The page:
Washington, D.C. is the political epicenter, but residents beyond Capitol Hill have long battled socioeconomic disparity. As the city gentrifies, black residents are pushed out, along with their folkloric music: Go-Go. LISTEN TO MY HEARTBEAT examines a changing city and the future of the music that gave it a voice.
LISTEN TO MY HEARTBEAT looks at the gentrification of D.C., but through the lens of the city’s folkloric music, Go-Go Music. Go-Go has echoed through the city from the Civil Rights Movement until today. Amid the gentrification of the city, city officials have mounted an all-out crackdown on Go-Go. Much like the black residents of the city, Go-Go has been evicted, evicted without notice. Part Rock Doc, part political film; we’re telling the story of erasure, erasure of black people and their culture.
The film blends the characters' stories with differing perspectives on the changing city and the future of Go-Go. These include established Go-Go bands like Rare Essence who are trying to find a place for Go-Go on the national music scene, and younger bands like TOB who see Go-Go as a way to give voice to DC’s youth. We also follow Go-Go music enthusiast and a community organizer Trayon White. White has just been elected to City Council. Washington, D.C. is at a crossroads with Go-Go and politics riding shotgun.
LISTEN TO MY HEARTBEAT highlights the culture of Go-Go and its significance to the foundation of Washington, D.C. The film also investigates the politics, the over-policing and the gentrification that have led to the displacement of the poor and working-class residents of the city. These same elements have led to the disappearance of Go-Go music. The film examines a changing city, the people displaced, and the future of the music that once gave them a voice.
As a native Washingtonian, I grew up on Go-Go culture. I remember hearing the music blaring from car speakers and radios. When summer came around and block parties took over the streets, I was able to get a taste of the Go-Go experience from my front yard. There I saw generations of black residents, from babies and teens to grandparents, dancing to the Go-Go beat. I never wanted that experience to stop.
Years later I experienced the inception of the gentrification of the city. The gentrification of the city started while I was in high school. After I left for college I returned to the city on occasion, and I saw the economic and racial shift of the city. I saw something bubbling and changing in the city. I saw people lose their homes and their culture. The concept of the film was actually spawned from numerous heartfelt and sometimes tear-filled conversations with friends about the old D.C., the changing D.C., and what the new D.C. would birth. Through these conversations, we felt compelled to give those living through this experience a space to share their story and to highlight what will happen to the culture of Go-Go within this changing city.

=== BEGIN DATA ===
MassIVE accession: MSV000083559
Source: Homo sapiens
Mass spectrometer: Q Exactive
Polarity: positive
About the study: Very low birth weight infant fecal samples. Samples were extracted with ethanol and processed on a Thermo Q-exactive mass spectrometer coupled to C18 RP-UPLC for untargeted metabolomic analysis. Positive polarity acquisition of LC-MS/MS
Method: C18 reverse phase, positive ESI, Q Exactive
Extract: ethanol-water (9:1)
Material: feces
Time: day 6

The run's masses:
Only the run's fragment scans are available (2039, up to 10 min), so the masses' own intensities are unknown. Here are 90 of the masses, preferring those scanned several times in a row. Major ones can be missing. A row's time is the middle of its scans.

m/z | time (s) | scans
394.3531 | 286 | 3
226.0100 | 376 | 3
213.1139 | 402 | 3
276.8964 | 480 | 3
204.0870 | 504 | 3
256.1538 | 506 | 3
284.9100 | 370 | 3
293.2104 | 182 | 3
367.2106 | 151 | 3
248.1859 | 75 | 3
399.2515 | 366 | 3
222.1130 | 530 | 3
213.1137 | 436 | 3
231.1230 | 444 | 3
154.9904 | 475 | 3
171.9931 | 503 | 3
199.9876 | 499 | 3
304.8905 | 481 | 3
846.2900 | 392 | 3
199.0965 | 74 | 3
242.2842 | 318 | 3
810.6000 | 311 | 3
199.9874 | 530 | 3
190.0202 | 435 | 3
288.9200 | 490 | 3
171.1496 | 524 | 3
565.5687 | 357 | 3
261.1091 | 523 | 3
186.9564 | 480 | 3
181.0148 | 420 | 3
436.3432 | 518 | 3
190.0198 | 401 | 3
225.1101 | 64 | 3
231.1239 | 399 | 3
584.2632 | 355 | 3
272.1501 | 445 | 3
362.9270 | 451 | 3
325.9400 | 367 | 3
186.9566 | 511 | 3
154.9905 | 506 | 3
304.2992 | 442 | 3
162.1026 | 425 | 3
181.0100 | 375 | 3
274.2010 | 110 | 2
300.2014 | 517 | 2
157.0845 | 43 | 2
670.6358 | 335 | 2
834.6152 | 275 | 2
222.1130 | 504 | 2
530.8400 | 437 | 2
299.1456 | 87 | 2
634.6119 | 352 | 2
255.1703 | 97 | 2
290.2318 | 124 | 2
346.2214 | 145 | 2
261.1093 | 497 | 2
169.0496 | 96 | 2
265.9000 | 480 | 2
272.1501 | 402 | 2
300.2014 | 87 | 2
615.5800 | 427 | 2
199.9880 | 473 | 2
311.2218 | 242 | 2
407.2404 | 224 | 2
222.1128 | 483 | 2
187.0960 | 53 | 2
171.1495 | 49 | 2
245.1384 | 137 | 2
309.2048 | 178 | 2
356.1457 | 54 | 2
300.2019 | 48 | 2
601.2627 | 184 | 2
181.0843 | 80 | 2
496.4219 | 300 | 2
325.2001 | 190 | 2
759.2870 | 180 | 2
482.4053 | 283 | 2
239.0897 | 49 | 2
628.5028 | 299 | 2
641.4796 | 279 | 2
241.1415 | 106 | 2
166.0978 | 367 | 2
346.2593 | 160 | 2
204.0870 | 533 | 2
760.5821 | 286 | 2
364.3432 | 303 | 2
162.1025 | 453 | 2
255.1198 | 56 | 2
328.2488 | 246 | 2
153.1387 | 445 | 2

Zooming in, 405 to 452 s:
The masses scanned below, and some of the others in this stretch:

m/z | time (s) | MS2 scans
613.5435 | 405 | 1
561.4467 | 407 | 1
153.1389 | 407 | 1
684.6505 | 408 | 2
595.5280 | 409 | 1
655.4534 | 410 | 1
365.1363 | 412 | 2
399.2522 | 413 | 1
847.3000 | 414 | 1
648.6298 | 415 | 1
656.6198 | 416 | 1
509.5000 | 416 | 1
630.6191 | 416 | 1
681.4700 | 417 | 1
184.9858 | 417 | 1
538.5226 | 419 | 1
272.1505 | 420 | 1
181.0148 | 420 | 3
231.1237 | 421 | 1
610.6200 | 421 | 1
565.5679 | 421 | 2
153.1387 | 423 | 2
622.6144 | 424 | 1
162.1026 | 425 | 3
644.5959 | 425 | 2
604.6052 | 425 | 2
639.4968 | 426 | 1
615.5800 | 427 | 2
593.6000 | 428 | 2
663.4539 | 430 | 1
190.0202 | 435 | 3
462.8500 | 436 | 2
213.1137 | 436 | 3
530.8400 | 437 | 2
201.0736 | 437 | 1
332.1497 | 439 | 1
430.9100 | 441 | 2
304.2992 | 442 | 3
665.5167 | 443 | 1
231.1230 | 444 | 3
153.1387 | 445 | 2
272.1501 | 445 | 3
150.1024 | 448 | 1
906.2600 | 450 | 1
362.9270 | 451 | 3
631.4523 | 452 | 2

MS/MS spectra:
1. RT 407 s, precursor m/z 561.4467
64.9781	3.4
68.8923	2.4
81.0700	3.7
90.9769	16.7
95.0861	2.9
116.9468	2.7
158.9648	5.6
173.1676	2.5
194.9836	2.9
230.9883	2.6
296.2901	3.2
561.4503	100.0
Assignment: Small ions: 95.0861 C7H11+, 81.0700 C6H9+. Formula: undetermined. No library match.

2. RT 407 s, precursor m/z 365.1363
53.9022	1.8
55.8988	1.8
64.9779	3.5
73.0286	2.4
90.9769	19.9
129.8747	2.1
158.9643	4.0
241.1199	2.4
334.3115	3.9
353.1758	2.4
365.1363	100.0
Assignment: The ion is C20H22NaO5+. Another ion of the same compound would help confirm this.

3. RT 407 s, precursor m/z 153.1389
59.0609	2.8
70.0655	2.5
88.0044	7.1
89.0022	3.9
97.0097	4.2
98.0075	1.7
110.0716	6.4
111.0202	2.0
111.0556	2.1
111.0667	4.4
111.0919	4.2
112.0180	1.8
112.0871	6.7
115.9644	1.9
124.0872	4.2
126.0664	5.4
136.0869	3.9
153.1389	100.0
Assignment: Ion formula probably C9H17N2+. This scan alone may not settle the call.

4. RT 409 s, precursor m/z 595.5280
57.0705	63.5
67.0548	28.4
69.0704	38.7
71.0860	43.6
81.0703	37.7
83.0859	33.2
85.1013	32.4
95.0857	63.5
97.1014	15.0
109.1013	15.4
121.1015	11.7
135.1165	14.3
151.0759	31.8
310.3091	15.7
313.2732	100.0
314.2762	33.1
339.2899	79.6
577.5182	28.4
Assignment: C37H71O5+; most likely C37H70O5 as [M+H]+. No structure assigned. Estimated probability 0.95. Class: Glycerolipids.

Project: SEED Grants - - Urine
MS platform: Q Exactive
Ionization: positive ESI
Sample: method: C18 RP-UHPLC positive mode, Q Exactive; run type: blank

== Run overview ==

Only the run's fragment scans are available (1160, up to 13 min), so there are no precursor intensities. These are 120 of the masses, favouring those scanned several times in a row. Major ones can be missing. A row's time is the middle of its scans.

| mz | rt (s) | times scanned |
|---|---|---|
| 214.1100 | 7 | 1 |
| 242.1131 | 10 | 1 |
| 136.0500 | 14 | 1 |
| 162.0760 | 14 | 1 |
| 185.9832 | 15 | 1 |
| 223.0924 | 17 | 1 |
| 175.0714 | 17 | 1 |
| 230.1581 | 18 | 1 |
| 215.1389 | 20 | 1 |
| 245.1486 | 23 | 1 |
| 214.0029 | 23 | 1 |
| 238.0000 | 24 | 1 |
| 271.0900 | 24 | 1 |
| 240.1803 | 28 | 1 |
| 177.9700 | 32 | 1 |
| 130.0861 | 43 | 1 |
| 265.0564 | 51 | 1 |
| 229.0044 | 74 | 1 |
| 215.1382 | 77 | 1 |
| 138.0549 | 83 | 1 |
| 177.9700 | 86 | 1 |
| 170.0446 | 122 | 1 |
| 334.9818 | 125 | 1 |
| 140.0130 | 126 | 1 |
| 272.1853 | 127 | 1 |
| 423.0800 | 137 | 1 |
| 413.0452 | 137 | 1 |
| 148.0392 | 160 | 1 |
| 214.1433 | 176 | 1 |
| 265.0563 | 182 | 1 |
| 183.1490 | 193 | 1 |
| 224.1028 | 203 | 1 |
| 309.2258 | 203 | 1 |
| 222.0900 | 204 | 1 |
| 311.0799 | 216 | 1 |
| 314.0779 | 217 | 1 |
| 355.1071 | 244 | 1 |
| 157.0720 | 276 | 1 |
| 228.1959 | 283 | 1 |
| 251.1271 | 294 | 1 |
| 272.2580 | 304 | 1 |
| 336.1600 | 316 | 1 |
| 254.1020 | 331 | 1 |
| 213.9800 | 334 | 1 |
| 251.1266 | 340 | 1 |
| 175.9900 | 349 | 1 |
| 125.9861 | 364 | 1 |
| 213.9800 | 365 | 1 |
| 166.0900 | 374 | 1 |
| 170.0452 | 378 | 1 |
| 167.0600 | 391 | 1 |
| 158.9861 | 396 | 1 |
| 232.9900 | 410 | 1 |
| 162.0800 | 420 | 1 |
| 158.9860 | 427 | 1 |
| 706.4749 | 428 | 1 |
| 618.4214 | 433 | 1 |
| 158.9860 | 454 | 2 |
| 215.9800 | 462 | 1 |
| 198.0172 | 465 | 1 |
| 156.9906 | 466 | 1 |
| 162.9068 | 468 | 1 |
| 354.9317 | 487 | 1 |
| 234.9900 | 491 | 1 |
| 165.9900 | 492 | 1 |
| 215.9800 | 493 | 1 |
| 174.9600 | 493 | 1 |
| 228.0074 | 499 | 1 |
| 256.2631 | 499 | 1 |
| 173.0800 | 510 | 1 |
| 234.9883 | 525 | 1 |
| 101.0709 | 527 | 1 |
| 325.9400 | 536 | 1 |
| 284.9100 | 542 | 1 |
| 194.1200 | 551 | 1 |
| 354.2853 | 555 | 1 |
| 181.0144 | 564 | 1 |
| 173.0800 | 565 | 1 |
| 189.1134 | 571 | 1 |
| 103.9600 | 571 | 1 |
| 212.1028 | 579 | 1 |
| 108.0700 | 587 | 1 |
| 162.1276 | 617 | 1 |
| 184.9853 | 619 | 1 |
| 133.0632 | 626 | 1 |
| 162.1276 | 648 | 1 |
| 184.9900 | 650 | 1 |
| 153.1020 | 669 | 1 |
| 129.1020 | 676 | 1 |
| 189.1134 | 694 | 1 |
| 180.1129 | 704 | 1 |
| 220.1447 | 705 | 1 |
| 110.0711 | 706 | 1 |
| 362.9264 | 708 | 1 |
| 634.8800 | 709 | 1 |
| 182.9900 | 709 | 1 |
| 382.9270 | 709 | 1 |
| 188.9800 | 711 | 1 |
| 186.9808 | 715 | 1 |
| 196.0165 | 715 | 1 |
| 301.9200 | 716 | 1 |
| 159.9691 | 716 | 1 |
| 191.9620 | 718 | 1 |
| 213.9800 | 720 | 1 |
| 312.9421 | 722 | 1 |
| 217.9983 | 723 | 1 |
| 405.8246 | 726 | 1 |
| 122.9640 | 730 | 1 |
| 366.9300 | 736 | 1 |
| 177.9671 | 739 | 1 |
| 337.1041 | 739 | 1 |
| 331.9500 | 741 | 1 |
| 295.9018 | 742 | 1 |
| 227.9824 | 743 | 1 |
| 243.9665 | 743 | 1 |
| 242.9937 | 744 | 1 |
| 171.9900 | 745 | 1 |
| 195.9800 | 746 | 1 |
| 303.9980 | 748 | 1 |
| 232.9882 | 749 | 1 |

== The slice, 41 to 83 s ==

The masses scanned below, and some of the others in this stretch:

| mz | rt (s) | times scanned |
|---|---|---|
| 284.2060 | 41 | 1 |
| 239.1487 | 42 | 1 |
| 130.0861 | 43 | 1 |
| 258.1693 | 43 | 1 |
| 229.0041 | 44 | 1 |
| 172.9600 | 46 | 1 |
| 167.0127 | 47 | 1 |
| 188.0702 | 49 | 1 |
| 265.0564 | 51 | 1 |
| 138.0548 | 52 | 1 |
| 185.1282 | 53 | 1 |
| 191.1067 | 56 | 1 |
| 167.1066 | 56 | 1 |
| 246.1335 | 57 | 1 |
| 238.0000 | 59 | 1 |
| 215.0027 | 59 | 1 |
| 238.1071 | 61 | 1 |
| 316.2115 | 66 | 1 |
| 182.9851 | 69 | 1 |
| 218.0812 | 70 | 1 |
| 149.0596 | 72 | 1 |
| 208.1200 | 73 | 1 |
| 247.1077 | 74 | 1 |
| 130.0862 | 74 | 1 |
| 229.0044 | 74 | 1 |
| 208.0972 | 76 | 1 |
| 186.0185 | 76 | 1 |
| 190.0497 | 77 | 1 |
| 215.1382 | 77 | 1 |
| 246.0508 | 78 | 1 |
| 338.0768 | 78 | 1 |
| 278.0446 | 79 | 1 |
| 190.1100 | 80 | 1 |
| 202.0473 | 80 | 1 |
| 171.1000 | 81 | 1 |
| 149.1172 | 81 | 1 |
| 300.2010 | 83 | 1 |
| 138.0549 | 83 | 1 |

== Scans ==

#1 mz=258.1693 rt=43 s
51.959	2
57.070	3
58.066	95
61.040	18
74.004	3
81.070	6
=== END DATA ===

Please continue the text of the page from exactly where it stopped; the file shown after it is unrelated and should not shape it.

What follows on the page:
Through this film, I am compelled to: pay homage to my hometown, unearth historical and cultural points in the city, and examine the causes and the trickle-down effects of gentrification.
Director NYJIA JULY
Nyjia is a Washington D.C. native, she majored in documentary film and digital journalism at the University of the Arts. Nyjia has worked with BlackPublicMedia and on the Emmy-nominated BRICK CITY. She became a CPB diversity fellow and a digital producer with the Center for Asian American Media.
She’s worked in development with MTV and has been a segment and field producer with numerous production companies. Nyjia’s first documentary JUST US examines the epidemic of generational imprisonment and has screened across the country and received a certificate of honor from the Board of Supervisors from the city and county of San Francisco. Nyjia was listed in the SOURCE Magazine as one of 25 women to watch. Her second documentary LISTEN TO MY HEARTBEAT, looks at the gentrification of Washington, D.C. through the gaze of the city’s folkloric music. LISTEN TO MY HEARTBEAT, has been awarded development support through ITVS’s Diversity Development Fund and is amid production.
Nyjia was a 2017 BAVC MediaMaker Fellow and was a participant in Sundance and Women in Film’s Financing and Strategy Intensive for Independent Women Filmmakers. Nyjia recently completed the Joan Scheckel directing lab and was a Black Public Media 360 Incubator fellow for 2019.
Trevite has produced award-winning films including “Children of God”, which aired on Showtime. She has two projects in post: a documentary about the Baltimore mayoral election, “Rough Ride: Race for Mayor of Charm City,” and a human trafficking drama, “Cargo.” “Uncle Killa”, which she produced was a finalist at the American Black Film Festival, and picked up by HBO. Her films enjoyed success at: The London Lesbian and Gay Film Festival, OutFest, NewFest, and Frameline. She’s currently producing on the documentary on the IDA, FORK FILMS and Sundance funded film “Alabamaland” and the Go-Go and Gentrification documentary “LISTEN TO MY HEARTBEAT.”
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